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2428NYT: Lady Bird Johnson, 94, Dies; Eased a Path to Power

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  • Ram Lau
    Jul 12, 2007
      July 12, 2007
      Lady Bird Johnson, 94, Dies; Eased a Path to Power
      By ENID NEMY

      Lady Bird Johnson, the widow of President Lyndon B. Johnson, who was
      once described by her husband as "the brains and money of this family"
      and whose business skills cushioned his road to the White House, died
      yesterday afternoon at her home in Austin, Tex. She was 94.

      Mrs. Johnson was hospitalized for a week last month with a low-grade
      fever. She died of natural causes, surrounded by family, including her
      two daughters, and friends, said a family spokeswoman, Elizabeth

      Mrs. Johnson was a calm and steadying influence on her often moody and
      volatile husband as she quietly attended to the demands imposed by his
      career. Liz Carpenter, her press secretary during her years in the
      White House, once wrote that "if President Johnson was the long arm,
      Lady Bird Johnson was the gentle hand."

      She softened hurts, mediated quarrels and won over many political
      opponents. Johnson often said his political ascent would have been
      inconceivable without his wife's devotion and forbearance. Others
      shared that belief.

      After Johnson became the Democratic nominee for vice president in
      1960, James Reston, the Washington columnist of The New York Times,
      said, "Lyndon could never have made it this far without the help of
      that woman."

      Mrs. Johnson was often compared to Eleanor Roosevelt, a first lady she
      greatly admired but did not emulate.

      "Mrs. Roosevelt was an instigator, an innovator, willing to air a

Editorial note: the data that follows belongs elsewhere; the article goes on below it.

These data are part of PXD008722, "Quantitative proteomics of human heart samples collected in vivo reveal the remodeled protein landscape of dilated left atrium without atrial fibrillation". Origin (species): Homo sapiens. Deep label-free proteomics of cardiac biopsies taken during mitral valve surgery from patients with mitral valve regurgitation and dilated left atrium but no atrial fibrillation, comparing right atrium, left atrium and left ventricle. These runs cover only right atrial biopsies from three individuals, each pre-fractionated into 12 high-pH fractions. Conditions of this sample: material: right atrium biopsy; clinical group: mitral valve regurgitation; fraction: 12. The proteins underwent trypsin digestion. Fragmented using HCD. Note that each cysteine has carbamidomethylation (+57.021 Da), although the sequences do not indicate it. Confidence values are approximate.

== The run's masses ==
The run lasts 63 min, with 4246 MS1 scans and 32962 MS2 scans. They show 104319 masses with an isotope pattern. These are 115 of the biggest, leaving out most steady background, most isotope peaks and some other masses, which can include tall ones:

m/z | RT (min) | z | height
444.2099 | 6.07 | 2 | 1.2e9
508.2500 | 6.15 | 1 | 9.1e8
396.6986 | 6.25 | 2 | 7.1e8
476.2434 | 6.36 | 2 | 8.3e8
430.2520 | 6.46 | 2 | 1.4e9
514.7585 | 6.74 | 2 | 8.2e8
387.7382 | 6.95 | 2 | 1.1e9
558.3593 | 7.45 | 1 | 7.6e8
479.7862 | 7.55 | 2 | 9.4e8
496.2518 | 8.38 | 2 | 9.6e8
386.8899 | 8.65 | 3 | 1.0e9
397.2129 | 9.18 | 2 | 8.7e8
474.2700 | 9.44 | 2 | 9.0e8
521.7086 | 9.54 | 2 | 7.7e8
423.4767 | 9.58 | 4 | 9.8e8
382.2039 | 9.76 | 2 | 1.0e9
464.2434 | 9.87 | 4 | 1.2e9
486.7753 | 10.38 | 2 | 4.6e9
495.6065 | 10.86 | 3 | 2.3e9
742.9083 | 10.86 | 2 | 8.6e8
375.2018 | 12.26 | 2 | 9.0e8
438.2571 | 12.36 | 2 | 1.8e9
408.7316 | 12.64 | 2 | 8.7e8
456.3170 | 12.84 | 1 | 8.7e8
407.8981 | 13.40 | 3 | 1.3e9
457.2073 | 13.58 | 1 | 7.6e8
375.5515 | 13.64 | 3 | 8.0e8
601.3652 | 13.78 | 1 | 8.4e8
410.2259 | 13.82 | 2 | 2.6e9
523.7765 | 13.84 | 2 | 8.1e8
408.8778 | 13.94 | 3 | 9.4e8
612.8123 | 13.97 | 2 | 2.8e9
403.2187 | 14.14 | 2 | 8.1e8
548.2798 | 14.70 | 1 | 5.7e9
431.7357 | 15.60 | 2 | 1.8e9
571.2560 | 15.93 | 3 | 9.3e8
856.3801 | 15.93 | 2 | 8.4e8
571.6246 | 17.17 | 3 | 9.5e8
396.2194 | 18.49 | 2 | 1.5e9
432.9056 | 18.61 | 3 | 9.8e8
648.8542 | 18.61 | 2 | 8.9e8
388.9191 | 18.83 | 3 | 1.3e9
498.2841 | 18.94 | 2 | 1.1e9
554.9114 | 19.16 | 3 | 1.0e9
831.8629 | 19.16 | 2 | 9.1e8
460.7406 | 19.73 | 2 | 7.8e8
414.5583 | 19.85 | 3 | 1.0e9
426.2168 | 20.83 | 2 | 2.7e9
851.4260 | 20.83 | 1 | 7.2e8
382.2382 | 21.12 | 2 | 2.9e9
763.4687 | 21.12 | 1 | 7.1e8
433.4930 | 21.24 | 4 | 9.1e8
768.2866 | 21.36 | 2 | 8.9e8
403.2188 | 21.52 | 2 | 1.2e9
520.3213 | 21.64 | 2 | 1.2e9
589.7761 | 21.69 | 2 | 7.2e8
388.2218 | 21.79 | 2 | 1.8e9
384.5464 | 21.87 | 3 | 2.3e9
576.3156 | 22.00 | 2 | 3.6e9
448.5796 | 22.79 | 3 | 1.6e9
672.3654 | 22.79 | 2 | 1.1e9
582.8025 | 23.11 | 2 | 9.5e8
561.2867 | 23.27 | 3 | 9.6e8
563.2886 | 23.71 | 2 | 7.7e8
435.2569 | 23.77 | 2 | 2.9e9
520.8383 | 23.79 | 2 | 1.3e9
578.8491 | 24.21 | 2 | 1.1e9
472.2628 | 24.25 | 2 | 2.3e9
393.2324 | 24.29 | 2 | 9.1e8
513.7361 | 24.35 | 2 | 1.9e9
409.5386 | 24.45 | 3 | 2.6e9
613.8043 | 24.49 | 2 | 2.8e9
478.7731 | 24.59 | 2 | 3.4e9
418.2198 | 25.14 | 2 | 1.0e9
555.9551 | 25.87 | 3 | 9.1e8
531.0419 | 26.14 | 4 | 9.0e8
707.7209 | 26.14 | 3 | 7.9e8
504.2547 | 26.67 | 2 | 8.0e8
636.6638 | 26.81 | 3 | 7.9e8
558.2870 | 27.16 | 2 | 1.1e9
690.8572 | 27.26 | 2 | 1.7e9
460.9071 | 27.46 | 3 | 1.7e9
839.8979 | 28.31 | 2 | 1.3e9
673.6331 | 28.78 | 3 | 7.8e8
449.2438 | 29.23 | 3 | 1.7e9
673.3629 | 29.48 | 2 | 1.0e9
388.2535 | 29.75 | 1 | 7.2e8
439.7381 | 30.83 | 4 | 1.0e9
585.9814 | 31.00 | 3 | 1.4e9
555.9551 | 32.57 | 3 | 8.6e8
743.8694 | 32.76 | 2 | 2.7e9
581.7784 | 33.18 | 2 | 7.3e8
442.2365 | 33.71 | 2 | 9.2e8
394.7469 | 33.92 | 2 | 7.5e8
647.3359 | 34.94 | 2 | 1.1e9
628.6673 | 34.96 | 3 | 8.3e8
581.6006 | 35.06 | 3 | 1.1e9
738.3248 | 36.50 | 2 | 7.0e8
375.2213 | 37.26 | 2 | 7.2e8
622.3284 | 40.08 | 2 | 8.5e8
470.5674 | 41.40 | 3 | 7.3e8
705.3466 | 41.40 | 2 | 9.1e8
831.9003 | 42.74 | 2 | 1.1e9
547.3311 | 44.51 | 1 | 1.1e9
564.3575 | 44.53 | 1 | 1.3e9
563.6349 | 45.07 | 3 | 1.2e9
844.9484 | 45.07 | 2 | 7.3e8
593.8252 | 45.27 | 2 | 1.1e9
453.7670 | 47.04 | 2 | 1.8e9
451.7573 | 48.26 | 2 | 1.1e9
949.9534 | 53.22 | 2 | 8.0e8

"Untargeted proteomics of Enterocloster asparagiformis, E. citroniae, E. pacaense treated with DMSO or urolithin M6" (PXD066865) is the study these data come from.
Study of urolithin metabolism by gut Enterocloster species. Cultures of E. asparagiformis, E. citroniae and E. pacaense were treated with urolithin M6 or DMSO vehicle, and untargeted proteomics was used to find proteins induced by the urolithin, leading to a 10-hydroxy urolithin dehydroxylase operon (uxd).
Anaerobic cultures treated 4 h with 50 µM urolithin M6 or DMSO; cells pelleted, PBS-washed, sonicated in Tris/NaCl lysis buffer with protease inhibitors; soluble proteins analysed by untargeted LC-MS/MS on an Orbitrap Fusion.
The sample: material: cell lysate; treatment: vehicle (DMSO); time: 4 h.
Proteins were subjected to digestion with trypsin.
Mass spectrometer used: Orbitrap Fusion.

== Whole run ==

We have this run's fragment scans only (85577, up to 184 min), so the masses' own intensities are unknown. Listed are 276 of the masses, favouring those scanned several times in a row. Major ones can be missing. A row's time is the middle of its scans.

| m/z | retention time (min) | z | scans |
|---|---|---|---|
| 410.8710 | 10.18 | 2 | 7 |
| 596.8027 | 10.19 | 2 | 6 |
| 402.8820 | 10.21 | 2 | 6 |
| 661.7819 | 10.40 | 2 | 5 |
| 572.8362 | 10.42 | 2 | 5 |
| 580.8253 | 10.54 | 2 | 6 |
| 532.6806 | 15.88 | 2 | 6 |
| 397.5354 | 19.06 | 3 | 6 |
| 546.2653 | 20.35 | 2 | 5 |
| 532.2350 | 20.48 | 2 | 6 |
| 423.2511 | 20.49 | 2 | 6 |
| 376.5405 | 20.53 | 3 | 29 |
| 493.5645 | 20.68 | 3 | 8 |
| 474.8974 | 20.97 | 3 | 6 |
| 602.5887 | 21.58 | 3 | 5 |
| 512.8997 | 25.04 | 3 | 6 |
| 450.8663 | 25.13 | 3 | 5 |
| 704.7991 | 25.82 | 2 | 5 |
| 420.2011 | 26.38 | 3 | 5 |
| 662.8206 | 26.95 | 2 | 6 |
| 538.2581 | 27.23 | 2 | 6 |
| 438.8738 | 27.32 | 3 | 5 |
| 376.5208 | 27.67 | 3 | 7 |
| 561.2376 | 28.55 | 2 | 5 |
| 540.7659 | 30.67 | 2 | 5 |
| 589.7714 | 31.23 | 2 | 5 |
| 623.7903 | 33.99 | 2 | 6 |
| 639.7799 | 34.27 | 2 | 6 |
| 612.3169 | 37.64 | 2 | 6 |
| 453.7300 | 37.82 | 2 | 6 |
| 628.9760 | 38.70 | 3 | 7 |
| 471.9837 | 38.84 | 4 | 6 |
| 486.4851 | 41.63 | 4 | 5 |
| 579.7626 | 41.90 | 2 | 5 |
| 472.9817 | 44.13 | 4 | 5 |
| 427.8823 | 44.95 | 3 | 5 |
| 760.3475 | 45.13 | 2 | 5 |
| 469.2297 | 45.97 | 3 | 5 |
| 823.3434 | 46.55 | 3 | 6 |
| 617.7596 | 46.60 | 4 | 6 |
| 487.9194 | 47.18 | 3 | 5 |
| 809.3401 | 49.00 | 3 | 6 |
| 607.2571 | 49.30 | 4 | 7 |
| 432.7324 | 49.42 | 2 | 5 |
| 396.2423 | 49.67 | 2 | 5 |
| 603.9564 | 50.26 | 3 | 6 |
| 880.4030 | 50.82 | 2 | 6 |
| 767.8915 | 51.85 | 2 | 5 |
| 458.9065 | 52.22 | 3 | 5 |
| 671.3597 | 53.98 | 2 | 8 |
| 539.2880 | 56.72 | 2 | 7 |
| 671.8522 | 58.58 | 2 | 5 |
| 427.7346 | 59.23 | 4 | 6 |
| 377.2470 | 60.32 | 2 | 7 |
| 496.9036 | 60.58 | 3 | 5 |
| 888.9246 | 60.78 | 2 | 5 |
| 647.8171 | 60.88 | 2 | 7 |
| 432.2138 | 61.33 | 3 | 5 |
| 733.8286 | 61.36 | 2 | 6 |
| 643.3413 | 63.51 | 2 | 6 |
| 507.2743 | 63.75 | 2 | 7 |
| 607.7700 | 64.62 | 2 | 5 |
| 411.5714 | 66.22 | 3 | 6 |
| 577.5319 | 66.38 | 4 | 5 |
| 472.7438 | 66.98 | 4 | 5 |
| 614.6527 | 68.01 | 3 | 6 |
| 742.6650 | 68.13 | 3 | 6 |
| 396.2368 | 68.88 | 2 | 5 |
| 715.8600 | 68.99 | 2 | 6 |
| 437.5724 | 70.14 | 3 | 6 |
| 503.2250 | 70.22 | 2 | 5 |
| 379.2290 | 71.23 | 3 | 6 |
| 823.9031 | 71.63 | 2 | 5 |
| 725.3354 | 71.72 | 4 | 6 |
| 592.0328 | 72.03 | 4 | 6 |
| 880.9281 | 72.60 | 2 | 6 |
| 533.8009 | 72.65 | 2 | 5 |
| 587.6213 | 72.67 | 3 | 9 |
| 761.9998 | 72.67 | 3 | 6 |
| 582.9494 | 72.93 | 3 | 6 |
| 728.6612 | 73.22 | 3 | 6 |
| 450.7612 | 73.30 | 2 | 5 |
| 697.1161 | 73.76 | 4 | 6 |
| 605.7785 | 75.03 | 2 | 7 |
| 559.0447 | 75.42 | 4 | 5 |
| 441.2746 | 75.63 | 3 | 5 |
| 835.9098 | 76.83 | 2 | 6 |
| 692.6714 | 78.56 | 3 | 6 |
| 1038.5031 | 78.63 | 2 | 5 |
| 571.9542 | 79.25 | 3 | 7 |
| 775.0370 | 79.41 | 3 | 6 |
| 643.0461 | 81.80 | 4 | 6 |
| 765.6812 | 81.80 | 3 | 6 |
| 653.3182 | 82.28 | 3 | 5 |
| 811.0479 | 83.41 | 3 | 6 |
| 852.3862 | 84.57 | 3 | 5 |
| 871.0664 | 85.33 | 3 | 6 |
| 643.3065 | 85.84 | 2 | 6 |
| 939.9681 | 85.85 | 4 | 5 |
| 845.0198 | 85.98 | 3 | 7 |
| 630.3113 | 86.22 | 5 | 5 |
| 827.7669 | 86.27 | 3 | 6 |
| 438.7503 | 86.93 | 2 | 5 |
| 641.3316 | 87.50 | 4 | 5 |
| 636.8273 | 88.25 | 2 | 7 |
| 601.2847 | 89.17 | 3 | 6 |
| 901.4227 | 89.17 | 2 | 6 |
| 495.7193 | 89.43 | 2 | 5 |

cause without her husband's endorsement," Ms. Carpenter said. "Mrs.
      Johnson was an implementer and translator of her husband and his
      purpose — a wife in capital letters."

      Mrs. Johnson had one major cause during the Johnson presidency,
      highway beautification, and her husband pushed Congress into passing
      legislation to further the program.

      Mrs. Johnson made many trips to explain her husband's programs like
      Head Start, the Job Corps and the War on Poverty. But, Ms. Carpenter
      said, she "never hesitated to admit that during the early years of
      their marriage, her husband expected coffee and newspapers in bed and
      his shoes shined and that she was happy to comply."

      Bonnie Angelo, a reporter who covered Mrs. Johnson for Time magazine,
      said, "She took a lot from him, but she always said, `Lyndon is larger
      than life,' and she took him with equanimity. She was the eye of the
      hurricane, the calm center of the maelstrom that was Lyndon Johnson."

      Mrs. Johnson developed her own public projects. She was an early
      supporter of the environment and, in championing highway
      beautification, worked to banish billboards and plant flowers and trees.

      The Lady Bird Johnson Park in Virginia, across the Potomac River from
      Washington, is an outgrowth of her First Lady's Committee for a More
      Beautiful Capital. She founded the $10 million National Wildflower
      Research Center in Austin, Tex., which opened in April 1995 and